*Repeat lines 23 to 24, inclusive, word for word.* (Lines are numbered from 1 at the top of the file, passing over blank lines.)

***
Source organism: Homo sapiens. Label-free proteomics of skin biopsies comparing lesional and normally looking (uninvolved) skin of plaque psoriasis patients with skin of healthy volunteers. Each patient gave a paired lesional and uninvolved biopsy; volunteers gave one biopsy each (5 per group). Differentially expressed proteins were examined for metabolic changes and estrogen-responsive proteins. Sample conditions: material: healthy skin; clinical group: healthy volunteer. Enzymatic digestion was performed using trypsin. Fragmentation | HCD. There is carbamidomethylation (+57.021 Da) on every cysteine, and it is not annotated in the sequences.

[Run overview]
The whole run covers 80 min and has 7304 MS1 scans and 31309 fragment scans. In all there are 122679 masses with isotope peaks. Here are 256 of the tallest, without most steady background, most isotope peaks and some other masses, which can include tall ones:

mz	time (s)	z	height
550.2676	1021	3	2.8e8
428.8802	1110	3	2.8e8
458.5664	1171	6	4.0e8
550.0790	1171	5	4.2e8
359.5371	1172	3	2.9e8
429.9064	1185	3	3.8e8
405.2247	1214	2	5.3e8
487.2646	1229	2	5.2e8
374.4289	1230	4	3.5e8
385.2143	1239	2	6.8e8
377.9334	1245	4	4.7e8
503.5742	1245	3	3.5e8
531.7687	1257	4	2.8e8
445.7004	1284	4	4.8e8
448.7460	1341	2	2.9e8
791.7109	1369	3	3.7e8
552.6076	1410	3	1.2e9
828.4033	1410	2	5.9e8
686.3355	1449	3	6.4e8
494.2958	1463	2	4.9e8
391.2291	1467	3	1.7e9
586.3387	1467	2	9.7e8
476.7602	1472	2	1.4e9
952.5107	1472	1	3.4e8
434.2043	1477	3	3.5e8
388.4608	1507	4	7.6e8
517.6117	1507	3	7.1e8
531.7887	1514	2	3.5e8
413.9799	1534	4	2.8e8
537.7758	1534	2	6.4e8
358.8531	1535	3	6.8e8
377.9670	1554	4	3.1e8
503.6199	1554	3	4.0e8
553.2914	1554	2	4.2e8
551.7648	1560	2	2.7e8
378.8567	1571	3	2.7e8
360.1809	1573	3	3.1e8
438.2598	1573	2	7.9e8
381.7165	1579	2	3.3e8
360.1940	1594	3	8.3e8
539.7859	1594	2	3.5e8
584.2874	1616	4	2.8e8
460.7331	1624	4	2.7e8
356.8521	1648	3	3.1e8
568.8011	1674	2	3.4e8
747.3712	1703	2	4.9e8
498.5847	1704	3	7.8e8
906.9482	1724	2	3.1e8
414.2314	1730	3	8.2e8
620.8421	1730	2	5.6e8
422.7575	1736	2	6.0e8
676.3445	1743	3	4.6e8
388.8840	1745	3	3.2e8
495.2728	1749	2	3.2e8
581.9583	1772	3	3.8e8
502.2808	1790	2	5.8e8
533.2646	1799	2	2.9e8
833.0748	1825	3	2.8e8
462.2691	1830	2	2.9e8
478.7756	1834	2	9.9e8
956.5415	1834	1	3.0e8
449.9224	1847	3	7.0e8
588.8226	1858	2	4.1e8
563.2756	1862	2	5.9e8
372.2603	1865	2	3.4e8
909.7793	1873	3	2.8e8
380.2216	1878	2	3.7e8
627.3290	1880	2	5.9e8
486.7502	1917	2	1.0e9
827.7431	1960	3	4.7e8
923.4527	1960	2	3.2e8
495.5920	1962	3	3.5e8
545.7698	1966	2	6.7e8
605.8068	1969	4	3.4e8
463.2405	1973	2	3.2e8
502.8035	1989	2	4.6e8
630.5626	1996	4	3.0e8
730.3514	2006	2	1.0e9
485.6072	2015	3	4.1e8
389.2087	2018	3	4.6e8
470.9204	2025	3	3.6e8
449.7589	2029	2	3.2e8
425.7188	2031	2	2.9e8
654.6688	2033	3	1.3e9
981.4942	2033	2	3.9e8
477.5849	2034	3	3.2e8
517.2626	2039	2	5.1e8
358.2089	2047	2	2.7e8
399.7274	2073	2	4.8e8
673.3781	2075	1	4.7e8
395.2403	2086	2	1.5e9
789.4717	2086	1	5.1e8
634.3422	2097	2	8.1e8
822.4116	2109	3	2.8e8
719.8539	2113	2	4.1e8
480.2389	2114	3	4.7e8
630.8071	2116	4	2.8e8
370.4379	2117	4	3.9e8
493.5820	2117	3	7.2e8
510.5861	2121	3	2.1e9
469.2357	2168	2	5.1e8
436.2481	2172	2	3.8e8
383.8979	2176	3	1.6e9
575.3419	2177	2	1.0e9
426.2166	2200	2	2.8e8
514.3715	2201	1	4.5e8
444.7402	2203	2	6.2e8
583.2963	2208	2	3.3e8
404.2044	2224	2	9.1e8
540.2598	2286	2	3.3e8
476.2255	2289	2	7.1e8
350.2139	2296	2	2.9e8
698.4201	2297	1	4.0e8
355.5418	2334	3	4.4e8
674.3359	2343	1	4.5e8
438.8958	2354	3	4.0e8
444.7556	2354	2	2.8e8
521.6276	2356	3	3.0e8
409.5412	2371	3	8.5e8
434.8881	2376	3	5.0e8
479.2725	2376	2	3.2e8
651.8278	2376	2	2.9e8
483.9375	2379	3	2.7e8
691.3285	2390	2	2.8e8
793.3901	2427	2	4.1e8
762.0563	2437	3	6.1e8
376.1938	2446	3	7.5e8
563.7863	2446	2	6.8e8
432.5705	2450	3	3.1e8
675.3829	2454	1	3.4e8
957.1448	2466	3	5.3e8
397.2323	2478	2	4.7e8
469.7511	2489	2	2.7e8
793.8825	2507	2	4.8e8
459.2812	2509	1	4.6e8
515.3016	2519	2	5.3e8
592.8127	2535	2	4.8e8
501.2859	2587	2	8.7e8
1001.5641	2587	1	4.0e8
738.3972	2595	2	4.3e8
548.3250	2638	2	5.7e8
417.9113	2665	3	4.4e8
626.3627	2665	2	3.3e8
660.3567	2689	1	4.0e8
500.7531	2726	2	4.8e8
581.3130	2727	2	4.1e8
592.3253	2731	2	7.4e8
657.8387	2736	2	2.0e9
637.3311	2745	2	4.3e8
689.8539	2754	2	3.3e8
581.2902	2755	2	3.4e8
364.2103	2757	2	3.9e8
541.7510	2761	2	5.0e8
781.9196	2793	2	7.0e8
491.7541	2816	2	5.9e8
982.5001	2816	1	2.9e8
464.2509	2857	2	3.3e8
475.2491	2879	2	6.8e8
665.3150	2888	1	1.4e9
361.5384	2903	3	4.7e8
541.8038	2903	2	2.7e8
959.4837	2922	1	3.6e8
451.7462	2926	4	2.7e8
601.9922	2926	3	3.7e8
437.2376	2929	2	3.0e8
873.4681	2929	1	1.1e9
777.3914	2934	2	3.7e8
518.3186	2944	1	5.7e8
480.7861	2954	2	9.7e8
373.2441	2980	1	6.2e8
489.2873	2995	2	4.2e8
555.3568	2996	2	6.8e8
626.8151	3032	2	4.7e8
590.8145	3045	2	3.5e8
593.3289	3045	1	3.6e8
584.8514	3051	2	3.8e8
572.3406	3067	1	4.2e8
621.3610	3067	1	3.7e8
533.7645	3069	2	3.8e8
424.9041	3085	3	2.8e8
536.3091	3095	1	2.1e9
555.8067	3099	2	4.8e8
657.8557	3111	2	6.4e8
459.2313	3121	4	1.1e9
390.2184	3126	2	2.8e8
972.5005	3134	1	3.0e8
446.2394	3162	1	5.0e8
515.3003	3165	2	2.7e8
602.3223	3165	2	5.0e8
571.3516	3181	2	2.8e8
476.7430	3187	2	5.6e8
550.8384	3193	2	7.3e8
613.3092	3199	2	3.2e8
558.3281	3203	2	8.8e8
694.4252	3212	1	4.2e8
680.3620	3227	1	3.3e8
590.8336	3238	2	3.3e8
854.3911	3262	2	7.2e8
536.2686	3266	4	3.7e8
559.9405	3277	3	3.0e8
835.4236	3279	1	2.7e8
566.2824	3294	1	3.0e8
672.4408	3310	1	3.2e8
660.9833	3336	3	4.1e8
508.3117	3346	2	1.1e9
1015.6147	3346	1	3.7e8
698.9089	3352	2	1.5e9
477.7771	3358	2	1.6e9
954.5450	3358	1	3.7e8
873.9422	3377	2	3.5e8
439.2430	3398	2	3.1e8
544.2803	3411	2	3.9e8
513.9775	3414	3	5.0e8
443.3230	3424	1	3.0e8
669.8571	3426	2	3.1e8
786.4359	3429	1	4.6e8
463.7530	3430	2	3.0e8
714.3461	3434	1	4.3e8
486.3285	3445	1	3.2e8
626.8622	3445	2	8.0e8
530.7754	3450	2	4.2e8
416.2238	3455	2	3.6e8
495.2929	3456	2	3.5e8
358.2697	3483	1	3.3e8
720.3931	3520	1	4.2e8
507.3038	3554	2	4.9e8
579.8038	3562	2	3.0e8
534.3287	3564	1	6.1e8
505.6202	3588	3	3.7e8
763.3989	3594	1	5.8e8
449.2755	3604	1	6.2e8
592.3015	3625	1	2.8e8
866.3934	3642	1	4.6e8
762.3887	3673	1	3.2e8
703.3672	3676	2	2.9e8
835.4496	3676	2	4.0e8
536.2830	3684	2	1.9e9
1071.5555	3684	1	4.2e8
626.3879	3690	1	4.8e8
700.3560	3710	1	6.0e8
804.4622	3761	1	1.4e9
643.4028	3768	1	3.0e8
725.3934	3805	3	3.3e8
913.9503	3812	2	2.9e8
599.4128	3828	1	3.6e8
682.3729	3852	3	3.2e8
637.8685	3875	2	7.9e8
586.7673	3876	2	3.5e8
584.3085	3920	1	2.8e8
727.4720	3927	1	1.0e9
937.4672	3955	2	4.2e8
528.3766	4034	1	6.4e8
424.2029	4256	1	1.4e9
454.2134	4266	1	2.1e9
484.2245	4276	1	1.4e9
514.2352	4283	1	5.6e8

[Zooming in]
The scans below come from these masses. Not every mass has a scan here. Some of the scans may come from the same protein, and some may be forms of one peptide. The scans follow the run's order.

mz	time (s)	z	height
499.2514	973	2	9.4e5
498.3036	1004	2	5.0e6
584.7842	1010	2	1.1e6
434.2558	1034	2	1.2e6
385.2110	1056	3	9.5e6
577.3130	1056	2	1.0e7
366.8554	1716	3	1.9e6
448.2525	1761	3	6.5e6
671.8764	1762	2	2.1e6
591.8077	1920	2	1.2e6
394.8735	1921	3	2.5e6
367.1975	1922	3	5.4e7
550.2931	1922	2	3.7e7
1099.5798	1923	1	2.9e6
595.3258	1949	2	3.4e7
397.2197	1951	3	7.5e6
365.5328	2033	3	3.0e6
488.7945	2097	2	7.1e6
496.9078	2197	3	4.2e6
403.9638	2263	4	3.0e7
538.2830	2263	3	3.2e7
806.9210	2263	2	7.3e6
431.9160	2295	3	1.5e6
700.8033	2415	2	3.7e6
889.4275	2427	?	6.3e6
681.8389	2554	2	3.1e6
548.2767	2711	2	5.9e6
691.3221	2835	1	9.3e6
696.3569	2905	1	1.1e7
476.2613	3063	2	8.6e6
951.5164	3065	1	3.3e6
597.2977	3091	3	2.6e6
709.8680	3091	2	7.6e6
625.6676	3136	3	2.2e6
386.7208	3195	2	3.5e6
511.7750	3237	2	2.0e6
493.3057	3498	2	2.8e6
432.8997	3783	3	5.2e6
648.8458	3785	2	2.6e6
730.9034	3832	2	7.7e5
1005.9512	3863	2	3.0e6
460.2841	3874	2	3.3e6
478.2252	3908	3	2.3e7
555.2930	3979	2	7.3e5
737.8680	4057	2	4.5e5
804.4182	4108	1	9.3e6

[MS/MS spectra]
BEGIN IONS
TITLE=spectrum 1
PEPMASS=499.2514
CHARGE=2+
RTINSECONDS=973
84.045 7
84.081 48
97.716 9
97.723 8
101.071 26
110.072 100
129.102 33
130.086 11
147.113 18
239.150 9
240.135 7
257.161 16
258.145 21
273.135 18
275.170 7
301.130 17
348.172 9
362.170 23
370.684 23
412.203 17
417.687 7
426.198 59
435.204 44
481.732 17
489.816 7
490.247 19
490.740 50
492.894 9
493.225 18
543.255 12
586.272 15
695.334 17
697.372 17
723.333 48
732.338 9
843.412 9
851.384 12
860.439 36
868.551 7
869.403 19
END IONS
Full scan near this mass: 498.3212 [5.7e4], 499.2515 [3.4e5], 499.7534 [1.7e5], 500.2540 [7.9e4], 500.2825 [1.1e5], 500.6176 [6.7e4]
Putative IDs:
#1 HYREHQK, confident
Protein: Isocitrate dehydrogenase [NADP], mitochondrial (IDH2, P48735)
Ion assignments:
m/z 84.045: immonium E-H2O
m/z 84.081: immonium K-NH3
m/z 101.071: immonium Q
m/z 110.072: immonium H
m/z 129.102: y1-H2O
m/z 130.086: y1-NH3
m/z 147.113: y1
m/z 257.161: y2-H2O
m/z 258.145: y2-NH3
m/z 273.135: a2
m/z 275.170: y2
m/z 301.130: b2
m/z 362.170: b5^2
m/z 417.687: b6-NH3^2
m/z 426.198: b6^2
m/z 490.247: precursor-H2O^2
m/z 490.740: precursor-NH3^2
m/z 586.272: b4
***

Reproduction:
686.3355	1449	3	6.4e8
494.2958	1463	2	4.9e8